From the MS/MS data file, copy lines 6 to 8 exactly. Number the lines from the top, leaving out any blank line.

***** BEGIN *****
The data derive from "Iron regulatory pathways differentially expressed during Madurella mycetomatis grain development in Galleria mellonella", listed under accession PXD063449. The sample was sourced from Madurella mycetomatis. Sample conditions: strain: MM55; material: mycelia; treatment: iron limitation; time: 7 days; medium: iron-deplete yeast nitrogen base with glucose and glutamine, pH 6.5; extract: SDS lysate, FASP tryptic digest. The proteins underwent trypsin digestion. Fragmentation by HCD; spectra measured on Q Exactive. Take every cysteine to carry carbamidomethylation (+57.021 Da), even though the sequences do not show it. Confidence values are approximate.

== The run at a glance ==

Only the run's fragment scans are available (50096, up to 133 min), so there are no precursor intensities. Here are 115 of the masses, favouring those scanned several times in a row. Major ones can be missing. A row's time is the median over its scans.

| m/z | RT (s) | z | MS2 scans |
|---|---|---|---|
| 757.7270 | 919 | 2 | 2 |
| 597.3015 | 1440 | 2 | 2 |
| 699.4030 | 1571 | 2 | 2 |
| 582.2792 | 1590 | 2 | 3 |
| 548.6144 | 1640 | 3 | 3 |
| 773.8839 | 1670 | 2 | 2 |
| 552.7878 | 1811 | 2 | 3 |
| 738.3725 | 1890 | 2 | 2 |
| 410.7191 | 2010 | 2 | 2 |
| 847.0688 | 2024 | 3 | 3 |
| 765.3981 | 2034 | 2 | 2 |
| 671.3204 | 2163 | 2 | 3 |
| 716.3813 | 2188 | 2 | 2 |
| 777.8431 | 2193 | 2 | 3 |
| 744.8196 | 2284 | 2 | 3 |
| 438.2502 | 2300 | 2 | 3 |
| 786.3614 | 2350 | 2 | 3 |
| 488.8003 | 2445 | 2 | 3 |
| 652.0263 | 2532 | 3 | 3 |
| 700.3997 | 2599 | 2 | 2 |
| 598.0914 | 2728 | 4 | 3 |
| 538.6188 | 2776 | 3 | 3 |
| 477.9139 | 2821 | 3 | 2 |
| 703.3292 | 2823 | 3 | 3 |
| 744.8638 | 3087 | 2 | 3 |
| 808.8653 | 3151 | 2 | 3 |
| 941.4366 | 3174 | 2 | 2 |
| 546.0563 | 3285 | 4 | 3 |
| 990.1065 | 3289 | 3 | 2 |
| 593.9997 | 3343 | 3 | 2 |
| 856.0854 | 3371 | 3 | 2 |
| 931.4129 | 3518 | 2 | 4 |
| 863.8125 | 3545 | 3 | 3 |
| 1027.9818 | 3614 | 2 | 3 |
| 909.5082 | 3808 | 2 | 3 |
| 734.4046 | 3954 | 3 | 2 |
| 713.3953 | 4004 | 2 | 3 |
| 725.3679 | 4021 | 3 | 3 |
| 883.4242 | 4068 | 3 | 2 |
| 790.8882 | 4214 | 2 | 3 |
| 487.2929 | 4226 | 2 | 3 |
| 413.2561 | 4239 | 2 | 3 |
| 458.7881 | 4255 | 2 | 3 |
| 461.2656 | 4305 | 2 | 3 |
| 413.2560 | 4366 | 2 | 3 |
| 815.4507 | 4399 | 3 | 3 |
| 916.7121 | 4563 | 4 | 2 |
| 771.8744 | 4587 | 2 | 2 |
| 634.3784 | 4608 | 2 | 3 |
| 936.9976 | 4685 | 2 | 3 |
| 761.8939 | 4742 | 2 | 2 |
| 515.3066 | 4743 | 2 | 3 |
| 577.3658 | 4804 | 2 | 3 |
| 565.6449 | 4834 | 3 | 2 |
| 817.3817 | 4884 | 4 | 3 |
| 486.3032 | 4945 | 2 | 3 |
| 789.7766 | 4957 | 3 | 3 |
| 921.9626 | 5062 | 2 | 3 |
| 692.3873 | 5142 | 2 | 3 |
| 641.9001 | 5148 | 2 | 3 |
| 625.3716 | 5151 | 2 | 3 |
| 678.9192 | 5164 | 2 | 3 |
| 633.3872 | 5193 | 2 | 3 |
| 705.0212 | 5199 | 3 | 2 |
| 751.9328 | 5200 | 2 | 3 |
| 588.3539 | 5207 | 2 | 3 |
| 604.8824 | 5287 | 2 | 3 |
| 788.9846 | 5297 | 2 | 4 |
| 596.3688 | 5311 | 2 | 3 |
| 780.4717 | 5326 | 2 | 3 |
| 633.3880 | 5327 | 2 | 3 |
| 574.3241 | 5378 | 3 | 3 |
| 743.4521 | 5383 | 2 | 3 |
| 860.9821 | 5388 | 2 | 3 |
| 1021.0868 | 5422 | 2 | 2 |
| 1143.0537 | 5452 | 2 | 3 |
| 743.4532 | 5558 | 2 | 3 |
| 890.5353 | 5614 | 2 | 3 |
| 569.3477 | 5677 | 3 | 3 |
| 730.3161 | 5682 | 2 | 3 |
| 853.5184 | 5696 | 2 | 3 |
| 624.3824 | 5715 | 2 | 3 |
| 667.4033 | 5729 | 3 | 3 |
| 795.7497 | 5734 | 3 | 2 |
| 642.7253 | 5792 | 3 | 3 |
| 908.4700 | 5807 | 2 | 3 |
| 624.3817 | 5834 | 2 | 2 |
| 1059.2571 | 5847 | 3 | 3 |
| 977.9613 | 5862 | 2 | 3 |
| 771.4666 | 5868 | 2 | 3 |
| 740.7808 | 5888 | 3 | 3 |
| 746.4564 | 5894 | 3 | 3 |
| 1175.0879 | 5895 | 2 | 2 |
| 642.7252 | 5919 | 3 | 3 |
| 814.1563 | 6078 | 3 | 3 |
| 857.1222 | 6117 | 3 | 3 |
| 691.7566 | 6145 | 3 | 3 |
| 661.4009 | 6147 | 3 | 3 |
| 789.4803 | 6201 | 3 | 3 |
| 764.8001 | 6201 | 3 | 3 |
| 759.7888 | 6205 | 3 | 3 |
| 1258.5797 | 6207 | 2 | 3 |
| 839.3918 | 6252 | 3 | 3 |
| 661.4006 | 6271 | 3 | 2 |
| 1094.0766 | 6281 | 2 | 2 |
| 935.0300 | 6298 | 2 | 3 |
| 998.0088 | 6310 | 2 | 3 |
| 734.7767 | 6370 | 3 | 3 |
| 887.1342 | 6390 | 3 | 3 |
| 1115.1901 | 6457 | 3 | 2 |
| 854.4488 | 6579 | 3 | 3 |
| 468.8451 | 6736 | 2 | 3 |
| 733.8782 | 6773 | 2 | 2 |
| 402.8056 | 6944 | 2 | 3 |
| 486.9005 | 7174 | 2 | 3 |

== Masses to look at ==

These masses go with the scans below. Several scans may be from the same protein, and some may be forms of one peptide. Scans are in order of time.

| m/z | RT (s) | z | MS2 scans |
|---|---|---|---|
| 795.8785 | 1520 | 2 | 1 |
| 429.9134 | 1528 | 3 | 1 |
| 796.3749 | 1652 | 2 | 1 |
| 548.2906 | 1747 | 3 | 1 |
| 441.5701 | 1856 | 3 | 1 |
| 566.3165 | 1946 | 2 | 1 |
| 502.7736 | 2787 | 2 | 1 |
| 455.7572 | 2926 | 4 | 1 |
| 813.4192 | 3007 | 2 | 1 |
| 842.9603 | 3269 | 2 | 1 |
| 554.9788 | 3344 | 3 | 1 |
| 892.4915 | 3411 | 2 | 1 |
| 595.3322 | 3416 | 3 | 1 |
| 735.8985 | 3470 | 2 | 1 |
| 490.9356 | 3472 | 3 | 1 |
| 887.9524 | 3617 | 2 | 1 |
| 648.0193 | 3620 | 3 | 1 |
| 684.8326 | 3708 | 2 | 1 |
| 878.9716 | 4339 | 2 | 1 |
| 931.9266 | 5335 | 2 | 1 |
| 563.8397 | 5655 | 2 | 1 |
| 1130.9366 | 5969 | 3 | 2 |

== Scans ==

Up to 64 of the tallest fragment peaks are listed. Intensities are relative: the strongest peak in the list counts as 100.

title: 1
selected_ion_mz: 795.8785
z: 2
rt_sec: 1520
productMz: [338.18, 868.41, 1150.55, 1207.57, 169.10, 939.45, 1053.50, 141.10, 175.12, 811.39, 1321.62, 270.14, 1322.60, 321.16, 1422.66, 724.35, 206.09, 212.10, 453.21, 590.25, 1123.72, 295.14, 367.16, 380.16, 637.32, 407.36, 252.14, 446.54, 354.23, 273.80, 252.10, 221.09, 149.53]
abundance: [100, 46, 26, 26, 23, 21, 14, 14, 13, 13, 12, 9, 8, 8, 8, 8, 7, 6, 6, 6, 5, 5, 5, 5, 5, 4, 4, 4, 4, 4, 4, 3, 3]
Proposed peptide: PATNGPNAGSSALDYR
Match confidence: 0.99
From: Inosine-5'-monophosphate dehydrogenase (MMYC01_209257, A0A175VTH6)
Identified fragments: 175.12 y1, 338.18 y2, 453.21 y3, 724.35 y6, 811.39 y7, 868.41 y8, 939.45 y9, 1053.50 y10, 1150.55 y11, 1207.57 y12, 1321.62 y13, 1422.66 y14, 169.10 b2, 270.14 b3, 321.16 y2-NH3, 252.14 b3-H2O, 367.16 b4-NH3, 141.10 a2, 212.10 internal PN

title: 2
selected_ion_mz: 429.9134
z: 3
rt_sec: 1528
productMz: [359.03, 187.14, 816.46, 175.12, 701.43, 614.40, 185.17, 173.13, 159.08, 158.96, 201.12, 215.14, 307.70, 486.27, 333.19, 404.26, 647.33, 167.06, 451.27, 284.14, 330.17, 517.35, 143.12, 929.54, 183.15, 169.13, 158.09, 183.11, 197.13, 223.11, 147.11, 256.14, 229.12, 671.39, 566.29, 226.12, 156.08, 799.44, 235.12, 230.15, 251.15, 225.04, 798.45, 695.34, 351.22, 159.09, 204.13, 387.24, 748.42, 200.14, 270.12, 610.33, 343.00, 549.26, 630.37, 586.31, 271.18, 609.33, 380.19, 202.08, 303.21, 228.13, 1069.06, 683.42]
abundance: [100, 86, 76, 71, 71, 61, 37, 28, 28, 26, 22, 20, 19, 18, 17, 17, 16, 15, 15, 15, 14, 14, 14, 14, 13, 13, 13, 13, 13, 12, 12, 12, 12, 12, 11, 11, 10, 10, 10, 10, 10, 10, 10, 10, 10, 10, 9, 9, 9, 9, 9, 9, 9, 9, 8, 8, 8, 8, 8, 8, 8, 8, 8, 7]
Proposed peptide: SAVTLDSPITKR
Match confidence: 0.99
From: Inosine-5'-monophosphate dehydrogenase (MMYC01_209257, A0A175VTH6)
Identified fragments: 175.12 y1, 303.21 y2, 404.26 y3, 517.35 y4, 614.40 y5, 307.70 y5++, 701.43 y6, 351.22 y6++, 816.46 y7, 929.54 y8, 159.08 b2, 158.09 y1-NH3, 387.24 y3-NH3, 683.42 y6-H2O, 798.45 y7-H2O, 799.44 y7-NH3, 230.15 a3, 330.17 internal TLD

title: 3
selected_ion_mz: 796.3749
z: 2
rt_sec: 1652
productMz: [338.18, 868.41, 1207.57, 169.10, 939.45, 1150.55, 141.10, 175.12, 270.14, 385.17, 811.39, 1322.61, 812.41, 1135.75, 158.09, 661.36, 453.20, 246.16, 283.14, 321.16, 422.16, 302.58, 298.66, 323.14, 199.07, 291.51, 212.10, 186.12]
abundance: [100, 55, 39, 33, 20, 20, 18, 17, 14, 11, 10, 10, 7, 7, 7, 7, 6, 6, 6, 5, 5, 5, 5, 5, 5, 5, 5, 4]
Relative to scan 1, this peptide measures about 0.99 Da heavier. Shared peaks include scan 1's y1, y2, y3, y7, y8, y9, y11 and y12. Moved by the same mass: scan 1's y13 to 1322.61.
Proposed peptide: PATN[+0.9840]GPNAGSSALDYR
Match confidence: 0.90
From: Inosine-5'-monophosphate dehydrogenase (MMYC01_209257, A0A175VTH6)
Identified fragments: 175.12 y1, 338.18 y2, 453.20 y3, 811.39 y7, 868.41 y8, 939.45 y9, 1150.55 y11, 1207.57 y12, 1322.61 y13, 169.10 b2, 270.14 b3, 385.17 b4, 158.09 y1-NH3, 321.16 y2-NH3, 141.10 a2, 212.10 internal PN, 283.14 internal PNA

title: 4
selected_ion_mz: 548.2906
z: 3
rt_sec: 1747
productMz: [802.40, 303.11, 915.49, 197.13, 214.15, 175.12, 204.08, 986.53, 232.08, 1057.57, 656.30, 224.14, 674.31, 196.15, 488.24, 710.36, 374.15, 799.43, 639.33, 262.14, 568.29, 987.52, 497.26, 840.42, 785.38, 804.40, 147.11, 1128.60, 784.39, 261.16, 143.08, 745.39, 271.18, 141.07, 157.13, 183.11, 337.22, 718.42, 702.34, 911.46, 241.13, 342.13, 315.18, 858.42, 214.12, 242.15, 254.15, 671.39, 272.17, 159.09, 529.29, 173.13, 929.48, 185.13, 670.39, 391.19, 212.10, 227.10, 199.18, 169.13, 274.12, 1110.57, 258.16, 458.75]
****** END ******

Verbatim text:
| 757.7270 | 919 | 2 | 2 |
| 597.3015 | 1440 | 2 | 2 |
| 699.4030 | 1571 | 2 | 2 |